100 Economists: Pass tax reform and watch the economy roar
I have always said how important reforming our antiquated tax code is for American families, businesses, and our economy. This week, more than 100 economists wrote to Congress confirming the need for tax reform and relief.

The economists wrote, "when it comes to the tax reform package aimed at fixing our broken system, the undersigned have but one shared perspective: Economic growth will accelerate if the Tax Cuts and Jobs Act passes, leading to more jobs, higher wages, and a better standard of living for the American people. If, however, the bill fails, the United States risks continued economic underperformance.

In today’s globalized economy, capital is mobile in its pursuit of lower tax jurisdictions. Yet, in that worldwide race for job-creating investment, America is not economically competitive. Here’s why: Left virtually untouched for the last 31 years, our chart-topping corporate tax rate is the highest in the industrialized world and a full fifteen percentage points above the OECD average. As a result of forfeiting our competitive edge, we forfeited 4,700 companies from 2004 to 2016 to cheaper shores abroad. As a result of sitting idly by while the rest of the world took steps to lower their corporate rates, we lowered our own workers' wages by thousands of dollars a year.

Our colleagues from across the ideological spectrum — regardless of whether they ultimately support or oppose the current plan — recognize the record-setting rate at which the United States taxes job-creating businesses is, either significantly or entirely, a burden borne by the workers they employ. The question isn’t whether American workers are hurt by our country’s corporate tax rate — it’s how badly. As such, the question isn’t whether workers will be helped by a corporate tax rate reduction — it’s how much.

The enactment of a comprehensive overhaul — complete with a lower corporate tax rate — will ignite our economy with levels of growth not seen in generations. A twenty percent statutory rate on a permanent basis would, per the Council of Economic Advisers, help produce a GDP boost "by between 3 and 5 percent." As the debate delves into deficit implications, it is critical to consider that $1 trillion in new revenue for the federal government can be generated by four-tenths of a percentage in GDP growth.

Sophisticated economic models show the macroeconomic feedback generated by the TCJA will exceed that amount — more than enough to compensate for the static revenue loss. We firmly believe that a competitive corporate rate is the key to an economic engine driven by greater investment, capital stock, business formation, and productivity — all of which will yield more jobs and higher wages. Your vote throughout the weeks ahead will therefore put more money in the pockets of more workers.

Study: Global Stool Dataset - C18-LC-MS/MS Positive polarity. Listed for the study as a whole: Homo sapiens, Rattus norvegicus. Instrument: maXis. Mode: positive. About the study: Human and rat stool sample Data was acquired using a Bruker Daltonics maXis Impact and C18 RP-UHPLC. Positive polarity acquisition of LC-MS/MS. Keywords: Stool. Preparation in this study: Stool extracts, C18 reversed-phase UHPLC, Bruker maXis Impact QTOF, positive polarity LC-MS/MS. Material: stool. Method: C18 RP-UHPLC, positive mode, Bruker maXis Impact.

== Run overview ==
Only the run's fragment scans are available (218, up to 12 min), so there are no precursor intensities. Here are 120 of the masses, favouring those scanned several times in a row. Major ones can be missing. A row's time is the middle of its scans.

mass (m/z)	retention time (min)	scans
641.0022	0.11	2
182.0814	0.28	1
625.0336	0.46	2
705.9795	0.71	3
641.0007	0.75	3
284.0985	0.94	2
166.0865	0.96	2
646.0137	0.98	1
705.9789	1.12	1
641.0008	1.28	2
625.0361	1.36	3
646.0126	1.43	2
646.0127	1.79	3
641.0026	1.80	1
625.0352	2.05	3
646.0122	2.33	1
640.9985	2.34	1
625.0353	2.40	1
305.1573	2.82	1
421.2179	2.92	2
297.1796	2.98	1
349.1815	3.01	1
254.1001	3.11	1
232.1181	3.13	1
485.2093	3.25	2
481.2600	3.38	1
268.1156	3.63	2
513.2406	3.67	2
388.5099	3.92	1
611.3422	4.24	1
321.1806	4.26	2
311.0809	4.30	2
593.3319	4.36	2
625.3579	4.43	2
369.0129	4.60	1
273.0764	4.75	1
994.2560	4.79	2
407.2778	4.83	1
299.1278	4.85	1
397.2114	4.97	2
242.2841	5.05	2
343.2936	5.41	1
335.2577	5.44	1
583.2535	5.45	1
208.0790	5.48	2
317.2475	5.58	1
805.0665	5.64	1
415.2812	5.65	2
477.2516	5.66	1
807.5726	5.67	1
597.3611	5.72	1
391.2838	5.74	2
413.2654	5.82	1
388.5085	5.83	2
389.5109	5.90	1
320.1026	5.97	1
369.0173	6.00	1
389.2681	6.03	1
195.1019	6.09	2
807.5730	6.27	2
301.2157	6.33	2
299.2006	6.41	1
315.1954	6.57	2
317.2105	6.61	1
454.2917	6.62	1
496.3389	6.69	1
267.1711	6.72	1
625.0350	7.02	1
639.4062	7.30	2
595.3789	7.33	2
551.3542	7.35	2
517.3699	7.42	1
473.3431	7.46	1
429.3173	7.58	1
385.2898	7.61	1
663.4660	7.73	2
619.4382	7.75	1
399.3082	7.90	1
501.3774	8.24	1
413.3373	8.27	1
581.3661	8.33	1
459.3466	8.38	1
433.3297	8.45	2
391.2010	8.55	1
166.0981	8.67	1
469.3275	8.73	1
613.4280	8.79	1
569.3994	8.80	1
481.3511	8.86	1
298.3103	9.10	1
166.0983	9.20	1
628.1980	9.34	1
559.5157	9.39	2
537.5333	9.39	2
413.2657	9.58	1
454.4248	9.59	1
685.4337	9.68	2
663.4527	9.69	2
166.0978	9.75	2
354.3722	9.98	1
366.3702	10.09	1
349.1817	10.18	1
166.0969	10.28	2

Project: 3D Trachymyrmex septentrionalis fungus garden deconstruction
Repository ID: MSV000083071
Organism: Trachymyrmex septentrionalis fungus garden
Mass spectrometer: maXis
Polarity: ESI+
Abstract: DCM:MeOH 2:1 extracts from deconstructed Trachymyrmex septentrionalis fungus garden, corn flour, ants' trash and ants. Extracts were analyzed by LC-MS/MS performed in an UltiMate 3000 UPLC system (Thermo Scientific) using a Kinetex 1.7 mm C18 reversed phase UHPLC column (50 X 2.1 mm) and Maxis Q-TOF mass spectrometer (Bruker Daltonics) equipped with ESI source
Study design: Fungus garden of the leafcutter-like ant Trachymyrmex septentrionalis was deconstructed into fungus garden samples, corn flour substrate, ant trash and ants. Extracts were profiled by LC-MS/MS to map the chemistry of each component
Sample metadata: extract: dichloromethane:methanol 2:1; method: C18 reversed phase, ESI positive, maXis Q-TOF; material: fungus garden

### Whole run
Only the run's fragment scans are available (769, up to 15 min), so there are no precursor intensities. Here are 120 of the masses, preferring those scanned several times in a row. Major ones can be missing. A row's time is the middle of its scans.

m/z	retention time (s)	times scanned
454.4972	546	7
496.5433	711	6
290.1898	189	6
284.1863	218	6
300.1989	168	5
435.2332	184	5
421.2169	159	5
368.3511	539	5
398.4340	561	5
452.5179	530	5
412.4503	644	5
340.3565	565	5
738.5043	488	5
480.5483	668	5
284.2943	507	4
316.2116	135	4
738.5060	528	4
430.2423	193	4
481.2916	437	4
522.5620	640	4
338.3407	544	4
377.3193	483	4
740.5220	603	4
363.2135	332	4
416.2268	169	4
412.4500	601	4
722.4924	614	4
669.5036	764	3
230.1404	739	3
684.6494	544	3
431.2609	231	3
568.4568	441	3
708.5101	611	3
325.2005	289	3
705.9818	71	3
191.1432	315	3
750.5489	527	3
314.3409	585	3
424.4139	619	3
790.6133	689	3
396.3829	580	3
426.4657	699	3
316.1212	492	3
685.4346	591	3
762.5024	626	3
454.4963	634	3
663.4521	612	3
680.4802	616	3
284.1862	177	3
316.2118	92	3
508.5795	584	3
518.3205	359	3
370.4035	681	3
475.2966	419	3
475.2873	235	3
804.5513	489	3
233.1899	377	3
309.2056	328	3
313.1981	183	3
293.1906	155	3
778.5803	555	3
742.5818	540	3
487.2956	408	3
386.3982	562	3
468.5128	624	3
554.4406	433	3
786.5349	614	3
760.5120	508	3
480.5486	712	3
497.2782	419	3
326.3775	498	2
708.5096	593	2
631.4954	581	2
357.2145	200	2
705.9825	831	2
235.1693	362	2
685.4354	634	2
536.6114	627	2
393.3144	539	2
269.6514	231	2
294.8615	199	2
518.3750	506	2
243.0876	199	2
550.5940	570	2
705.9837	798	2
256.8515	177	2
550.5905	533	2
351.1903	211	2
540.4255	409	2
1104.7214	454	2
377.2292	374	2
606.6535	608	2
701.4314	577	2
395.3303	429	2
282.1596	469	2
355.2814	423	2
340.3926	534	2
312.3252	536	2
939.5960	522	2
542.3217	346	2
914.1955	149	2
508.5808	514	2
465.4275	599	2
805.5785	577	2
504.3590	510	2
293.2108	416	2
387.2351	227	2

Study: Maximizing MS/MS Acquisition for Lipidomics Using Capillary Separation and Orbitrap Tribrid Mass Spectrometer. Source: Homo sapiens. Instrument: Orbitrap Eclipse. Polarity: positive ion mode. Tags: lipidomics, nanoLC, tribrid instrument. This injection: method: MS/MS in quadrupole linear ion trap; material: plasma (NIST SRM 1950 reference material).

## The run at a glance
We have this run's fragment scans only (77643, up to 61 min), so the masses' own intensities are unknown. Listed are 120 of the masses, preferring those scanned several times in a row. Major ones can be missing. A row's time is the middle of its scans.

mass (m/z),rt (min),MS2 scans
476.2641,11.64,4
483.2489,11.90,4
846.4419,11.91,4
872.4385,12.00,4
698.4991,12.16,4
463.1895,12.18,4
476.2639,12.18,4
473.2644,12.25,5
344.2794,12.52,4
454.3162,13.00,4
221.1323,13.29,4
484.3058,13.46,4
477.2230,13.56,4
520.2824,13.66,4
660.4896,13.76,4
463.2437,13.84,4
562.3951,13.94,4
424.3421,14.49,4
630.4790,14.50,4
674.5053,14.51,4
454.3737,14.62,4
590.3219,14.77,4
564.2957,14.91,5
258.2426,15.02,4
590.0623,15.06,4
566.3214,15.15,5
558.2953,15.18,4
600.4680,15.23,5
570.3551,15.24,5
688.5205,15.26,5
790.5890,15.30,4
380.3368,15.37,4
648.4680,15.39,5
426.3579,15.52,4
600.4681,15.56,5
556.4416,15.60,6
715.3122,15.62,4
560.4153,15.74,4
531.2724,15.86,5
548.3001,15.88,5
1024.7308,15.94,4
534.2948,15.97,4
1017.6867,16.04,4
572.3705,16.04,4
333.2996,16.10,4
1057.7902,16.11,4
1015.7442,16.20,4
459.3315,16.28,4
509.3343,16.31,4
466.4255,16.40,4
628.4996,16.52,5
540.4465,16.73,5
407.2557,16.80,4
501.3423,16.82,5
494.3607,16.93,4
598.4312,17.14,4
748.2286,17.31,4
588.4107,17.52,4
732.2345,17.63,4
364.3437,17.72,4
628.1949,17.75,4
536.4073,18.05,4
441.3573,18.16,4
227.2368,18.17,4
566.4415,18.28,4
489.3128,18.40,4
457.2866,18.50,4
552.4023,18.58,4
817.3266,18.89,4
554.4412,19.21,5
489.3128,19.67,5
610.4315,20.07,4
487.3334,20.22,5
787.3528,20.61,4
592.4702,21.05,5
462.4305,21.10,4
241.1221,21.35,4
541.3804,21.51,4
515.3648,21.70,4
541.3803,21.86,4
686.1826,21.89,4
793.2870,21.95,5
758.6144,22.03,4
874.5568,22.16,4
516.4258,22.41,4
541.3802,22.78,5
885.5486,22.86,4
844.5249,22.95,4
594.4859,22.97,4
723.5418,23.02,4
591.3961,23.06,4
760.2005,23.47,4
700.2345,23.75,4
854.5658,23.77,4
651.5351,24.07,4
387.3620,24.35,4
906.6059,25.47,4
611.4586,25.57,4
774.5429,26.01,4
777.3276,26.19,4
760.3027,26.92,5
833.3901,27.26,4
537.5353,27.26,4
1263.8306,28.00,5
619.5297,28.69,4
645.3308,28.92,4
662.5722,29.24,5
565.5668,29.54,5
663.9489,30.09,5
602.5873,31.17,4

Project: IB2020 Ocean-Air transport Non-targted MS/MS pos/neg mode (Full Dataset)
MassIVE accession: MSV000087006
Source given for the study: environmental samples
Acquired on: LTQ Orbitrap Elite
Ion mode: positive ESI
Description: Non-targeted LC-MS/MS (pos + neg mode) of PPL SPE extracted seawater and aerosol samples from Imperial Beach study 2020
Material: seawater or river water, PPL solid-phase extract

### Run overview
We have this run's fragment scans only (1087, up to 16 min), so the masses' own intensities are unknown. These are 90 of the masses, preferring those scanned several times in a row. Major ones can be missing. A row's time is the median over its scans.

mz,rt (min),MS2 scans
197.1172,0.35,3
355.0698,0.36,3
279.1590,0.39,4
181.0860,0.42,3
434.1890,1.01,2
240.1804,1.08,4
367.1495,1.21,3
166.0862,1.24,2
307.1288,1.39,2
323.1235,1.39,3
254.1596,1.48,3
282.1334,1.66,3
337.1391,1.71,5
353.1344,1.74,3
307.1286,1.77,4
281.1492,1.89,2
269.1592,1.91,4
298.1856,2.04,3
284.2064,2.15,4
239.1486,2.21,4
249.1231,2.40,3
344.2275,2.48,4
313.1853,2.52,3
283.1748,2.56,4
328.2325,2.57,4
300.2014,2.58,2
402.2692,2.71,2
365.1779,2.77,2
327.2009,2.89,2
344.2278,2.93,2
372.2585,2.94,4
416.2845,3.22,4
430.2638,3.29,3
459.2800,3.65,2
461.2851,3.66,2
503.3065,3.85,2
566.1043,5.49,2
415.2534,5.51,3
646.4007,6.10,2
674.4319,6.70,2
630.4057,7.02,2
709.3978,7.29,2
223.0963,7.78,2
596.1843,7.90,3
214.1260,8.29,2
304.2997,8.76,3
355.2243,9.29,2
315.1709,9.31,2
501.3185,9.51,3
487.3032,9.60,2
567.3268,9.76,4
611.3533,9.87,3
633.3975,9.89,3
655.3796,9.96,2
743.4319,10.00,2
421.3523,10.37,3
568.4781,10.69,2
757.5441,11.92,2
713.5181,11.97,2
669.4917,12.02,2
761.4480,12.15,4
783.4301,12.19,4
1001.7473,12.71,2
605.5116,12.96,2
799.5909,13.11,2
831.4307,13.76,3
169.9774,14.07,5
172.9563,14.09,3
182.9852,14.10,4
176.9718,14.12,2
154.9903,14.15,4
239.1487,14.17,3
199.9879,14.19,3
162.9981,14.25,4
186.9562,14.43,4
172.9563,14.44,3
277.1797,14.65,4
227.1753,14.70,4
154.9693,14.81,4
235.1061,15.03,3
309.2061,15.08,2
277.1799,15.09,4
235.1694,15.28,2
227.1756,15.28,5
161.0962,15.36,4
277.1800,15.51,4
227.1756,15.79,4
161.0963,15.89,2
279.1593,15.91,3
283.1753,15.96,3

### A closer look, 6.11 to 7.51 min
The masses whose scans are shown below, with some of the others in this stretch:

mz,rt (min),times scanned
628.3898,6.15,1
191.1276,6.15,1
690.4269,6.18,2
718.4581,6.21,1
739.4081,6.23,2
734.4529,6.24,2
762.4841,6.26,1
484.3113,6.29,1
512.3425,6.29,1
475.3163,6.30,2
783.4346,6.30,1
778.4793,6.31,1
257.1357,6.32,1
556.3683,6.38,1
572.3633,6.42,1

Supporting the Tax Cuts and Jobs Act will ensure that those workers — those beneficiaries — are American."

To read more and to see the letter, click here. It's past time to reform our burdensome tax code and we're going to get it done.

For more about the Tax Cuts and Jobs Act, which was recently passed in the House, click here

From our Nation's Capitol CXLI
Monday, November 27, 2017:  After a wonderful Thanksgiving spent with family and friends, I’m in Atlanta today as I am touring the Centers for Disease Control and Prevention (CDC) and meeting with the new Director, Dr. Brenda Fitzgerald.  I have known and worked with Dr. Fitzgerald for many years while she served as the Commissioner of the Georgia Department of Public Health (DPH) and I am very happy to see her in this new role. 

Congressman Carter at the Centers for Disease Control
A native Georgian, Dr. Fitzgerald is a graduate of Georgia State University as well as Emory University School of Medicine and served as a Major in the Air Force.  My visit begins with an in-depth discussion with Dr. Fitzgerald and others about the opioid epidemic in our country and the work that is being done at the CDC to combat this national emergency.  We also discuss the progress that has been made with the Zika virus and other diseases throughout the world.  Next, I tour the Parasitic Diseases Lab & Insectary Lab followed by a tour of the High Containment Lab and finish with a tour of the Molecular Detection Lab.  This amazing facility, located right in the heart of Atlanta, is the leading national public health institute of the United States and we are proud to now have a Georgian in charge.  Afterwards, I head to the Shepherd Center, a private, not-for-profit hospital specializing in medical treatment, research and rehabilitation for people with spinal cord injury, brain injury, multiple sclerosis, spine and chronic pain, and other neuromuscular conditions.  Ranked by U.S. News & World Report among the top 10 rehabilitation hospitals in the nation, I am met at the facility by James Shepherd and his mother, Alana Shepherd, who shares with me the origin of the facility and the amazing success it has had over the years.  Afterwards, we are joined by CEO Sarah Morrison and CMO Dr. Michael Yochelson for a tour of this world class facility and witness first-hand the outstanding work of these professionals.  Later in the afternoon, I have the opportunity to visit the Weather Channel television network headquarters in Atlanta to learn more about this impressive and vital news outlet.  Launched in the early 1980’s, the Weather Channel has evolved into one of the most watched and dependable networks around.  Whether it be hurricanes, tornadoes, floods or snowstorms, the Weather Channel is one of the most immediate and reliable modes of information available.